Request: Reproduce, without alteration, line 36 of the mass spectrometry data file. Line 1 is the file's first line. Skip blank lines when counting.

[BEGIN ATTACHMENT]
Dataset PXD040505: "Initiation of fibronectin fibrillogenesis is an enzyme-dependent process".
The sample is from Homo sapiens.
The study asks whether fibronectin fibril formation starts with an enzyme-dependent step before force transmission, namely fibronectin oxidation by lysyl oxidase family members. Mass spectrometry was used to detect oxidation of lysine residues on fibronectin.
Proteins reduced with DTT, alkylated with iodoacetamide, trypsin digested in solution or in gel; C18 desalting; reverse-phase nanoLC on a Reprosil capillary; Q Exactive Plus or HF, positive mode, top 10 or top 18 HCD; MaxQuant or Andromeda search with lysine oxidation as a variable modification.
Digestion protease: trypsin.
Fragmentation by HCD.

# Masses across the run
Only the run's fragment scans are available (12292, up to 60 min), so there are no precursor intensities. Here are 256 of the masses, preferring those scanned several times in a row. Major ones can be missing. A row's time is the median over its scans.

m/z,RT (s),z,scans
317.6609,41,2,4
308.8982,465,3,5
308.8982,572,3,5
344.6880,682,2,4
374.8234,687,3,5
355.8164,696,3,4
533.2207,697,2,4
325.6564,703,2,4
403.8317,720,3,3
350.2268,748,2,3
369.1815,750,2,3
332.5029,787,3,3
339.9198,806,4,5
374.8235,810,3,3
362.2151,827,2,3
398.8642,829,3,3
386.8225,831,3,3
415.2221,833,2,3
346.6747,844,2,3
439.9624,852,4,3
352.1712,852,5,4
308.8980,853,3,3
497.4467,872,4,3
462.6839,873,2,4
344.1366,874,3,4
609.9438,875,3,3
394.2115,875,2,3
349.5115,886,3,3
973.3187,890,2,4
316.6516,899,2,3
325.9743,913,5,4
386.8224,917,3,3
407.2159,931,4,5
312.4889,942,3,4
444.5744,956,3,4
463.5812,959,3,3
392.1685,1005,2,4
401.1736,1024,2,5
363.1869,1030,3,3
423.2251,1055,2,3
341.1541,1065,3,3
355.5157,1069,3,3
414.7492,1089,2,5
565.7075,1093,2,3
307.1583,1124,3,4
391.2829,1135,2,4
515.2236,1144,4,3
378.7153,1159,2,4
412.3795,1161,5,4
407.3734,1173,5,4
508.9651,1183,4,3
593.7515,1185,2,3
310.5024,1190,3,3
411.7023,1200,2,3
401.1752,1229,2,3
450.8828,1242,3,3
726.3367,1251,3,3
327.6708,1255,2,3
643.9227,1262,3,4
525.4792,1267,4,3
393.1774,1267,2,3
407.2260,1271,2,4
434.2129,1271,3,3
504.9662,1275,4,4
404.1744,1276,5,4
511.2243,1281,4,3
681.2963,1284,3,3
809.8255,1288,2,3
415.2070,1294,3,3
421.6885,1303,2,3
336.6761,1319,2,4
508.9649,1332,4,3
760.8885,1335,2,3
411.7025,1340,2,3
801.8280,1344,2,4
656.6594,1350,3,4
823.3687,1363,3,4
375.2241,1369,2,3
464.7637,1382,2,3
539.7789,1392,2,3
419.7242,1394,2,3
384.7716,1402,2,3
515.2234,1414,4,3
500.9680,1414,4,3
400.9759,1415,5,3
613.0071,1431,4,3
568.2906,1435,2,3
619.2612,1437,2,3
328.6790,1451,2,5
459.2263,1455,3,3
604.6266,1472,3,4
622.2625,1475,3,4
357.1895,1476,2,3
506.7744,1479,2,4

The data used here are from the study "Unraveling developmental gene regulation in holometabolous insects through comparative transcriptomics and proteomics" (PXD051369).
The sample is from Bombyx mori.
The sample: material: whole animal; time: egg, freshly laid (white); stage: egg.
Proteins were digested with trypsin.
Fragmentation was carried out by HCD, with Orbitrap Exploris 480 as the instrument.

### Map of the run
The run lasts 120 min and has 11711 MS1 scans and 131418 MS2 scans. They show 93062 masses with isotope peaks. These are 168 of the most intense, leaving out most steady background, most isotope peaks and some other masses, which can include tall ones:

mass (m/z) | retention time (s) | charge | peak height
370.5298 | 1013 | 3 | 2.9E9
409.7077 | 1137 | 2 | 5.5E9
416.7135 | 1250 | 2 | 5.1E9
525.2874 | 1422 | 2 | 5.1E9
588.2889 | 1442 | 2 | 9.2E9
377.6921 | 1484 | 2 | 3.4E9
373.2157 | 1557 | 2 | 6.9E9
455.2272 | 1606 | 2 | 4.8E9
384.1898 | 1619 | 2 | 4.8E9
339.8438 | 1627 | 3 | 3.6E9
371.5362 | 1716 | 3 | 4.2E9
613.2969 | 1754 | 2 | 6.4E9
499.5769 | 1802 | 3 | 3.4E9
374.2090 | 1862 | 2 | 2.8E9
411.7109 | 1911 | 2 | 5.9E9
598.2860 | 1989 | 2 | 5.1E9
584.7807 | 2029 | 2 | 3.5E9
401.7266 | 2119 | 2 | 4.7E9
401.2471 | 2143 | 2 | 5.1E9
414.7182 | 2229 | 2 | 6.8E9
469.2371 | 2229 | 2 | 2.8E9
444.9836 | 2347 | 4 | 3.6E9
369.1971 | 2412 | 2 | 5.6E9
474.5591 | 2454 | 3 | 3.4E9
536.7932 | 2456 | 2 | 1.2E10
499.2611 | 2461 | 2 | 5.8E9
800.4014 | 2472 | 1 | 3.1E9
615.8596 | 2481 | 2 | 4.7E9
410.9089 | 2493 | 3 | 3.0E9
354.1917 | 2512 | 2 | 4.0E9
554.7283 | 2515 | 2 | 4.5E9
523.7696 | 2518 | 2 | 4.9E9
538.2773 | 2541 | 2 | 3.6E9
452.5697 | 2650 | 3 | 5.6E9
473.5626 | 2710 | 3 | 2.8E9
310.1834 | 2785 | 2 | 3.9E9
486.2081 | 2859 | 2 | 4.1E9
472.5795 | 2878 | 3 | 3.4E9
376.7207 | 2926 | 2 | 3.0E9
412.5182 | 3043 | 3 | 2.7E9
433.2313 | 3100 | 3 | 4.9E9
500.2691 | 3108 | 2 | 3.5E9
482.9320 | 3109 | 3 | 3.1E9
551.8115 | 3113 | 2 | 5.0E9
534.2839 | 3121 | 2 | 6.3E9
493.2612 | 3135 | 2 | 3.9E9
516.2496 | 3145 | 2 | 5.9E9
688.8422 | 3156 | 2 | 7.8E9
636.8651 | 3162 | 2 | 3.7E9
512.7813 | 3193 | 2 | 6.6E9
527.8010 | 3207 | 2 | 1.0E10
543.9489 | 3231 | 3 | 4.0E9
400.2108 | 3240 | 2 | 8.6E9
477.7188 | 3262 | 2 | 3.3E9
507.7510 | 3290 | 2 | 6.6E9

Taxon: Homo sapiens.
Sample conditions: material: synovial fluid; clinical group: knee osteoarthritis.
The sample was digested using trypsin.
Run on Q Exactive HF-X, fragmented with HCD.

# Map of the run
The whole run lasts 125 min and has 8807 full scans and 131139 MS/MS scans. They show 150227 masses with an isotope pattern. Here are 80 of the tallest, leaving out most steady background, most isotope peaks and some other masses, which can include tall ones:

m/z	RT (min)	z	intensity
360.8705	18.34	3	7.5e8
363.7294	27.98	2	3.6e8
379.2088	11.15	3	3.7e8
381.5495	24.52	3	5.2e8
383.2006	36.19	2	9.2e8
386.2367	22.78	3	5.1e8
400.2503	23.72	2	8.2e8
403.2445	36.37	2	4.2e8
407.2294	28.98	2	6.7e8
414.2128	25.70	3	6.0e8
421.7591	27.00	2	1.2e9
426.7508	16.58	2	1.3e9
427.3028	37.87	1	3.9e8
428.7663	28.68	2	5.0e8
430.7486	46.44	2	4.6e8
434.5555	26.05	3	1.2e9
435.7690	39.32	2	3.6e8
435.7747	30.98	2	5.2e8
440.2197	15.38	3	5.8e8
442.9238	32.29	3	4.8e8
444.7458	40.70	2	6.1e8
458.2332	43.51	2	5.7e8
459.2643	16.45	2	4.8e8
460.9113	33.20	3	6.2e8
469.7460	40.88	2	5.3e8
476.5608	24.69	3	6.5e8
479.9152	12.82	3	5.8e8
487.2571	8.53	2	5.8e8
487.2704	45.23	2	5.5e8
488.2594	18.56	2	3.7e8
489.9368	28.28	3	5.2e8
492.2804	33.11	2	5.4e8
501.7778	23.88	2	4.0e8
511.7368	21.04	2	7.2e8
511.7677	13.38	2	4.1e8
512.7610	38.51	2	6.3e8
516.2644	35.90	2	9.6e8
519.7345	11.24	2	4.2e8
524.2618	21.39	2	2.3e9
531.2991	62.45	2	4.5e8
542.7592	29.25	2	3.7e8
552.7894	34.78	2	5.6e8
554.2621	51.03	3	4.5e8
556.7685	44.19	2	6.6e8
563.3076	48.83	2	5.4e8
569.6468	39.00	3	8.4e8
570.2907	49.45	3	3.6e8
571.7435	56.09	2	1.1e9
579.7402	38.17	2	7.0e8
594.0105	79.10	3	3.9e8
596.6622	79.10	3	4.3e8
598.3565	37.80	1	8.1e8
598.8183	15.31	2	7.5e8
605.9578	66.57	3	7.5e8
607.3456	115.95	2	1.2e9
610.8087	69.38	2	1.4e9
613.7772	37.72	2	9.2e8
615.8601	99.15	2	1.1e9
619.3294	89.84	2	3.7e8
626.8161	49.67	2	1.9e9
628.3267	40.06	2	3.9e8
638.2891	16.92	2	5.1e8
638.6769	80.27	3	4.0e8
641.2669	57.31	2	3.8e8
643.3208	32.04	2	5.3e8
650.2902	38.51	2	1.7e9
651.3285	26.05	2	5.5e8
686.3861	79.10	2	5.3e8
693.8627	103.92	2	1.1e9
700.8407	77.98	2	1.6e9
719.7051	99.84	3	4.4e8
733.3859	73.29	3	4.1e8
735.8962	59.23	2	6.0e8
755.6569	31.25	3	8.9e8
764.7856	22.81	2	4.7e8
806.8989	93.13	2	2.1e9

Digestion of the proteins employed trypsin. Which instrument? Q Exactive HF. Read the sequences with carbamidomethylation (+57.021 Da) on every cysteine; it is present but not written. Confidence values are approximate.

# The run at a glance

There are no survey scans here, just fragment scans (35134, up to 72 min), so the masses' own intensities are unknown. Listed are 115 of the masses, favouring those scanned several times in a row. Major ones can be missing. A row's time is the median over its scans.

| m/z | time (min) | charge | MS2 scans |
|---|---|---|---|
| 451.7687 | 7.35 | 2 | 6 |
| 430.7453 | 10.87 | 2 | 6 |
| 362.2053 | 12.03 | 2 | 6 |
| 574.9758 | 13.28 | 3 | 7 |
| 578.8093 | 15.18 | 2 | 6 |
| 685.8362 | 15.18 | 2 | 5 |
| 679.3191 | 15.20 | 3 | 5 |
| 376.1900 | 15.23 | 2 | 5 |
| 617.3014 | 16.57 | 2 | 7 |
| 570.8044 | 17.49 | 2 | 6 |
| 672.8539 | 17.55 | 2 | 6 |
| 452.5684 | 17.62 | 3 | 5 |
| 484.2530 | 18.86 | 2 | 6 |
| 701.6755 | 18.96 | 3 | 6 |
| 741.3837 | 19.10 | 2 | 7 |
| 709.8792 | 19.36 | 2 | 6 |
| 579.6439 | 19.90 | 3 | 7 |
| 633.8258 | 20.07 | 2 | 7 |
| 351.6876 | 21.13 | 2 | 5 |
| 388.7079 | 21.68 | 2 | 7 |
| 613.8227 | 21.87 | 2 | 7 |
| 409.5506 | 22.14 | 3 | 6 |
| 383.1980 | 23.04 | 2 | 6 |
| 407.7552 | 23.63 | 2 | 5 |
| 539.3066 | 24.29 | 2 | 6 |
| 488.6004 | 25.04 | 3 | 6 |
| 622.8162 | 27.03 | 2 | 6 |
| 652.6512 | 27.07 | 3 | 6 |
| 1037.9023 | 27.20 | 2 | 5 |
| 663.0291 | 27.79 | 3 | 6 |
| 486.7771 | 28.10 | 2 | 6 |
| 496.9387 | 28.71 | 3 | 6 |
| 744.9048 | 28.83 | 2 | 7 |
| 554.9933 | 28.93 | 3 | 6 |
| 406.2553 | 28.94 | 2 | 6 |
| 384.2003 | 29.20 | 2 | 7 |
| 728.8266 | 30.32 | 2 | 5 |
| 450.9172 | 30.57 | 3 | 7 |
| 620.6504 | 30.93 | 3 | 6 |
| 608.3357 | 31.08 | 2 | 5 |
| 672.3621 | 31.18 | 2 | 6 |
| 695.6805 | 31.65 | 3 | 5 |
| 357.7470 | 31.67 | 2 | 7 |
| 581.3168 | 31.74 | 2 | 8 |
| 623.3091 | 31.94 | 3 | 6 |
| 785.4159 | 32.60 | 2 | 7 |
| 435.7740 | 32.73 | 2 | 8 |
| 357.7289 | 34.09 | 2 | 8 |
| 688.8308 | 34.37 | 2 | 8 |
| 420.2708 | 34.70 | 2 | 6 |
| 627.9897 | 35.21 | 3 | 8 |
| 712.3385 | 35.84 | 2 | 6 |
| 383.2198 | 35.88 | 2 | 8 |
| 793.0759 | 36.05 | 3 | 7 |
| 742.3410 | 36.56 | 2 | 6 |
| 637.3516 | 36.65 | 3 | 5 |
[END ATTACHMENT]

394.2115,875,2,3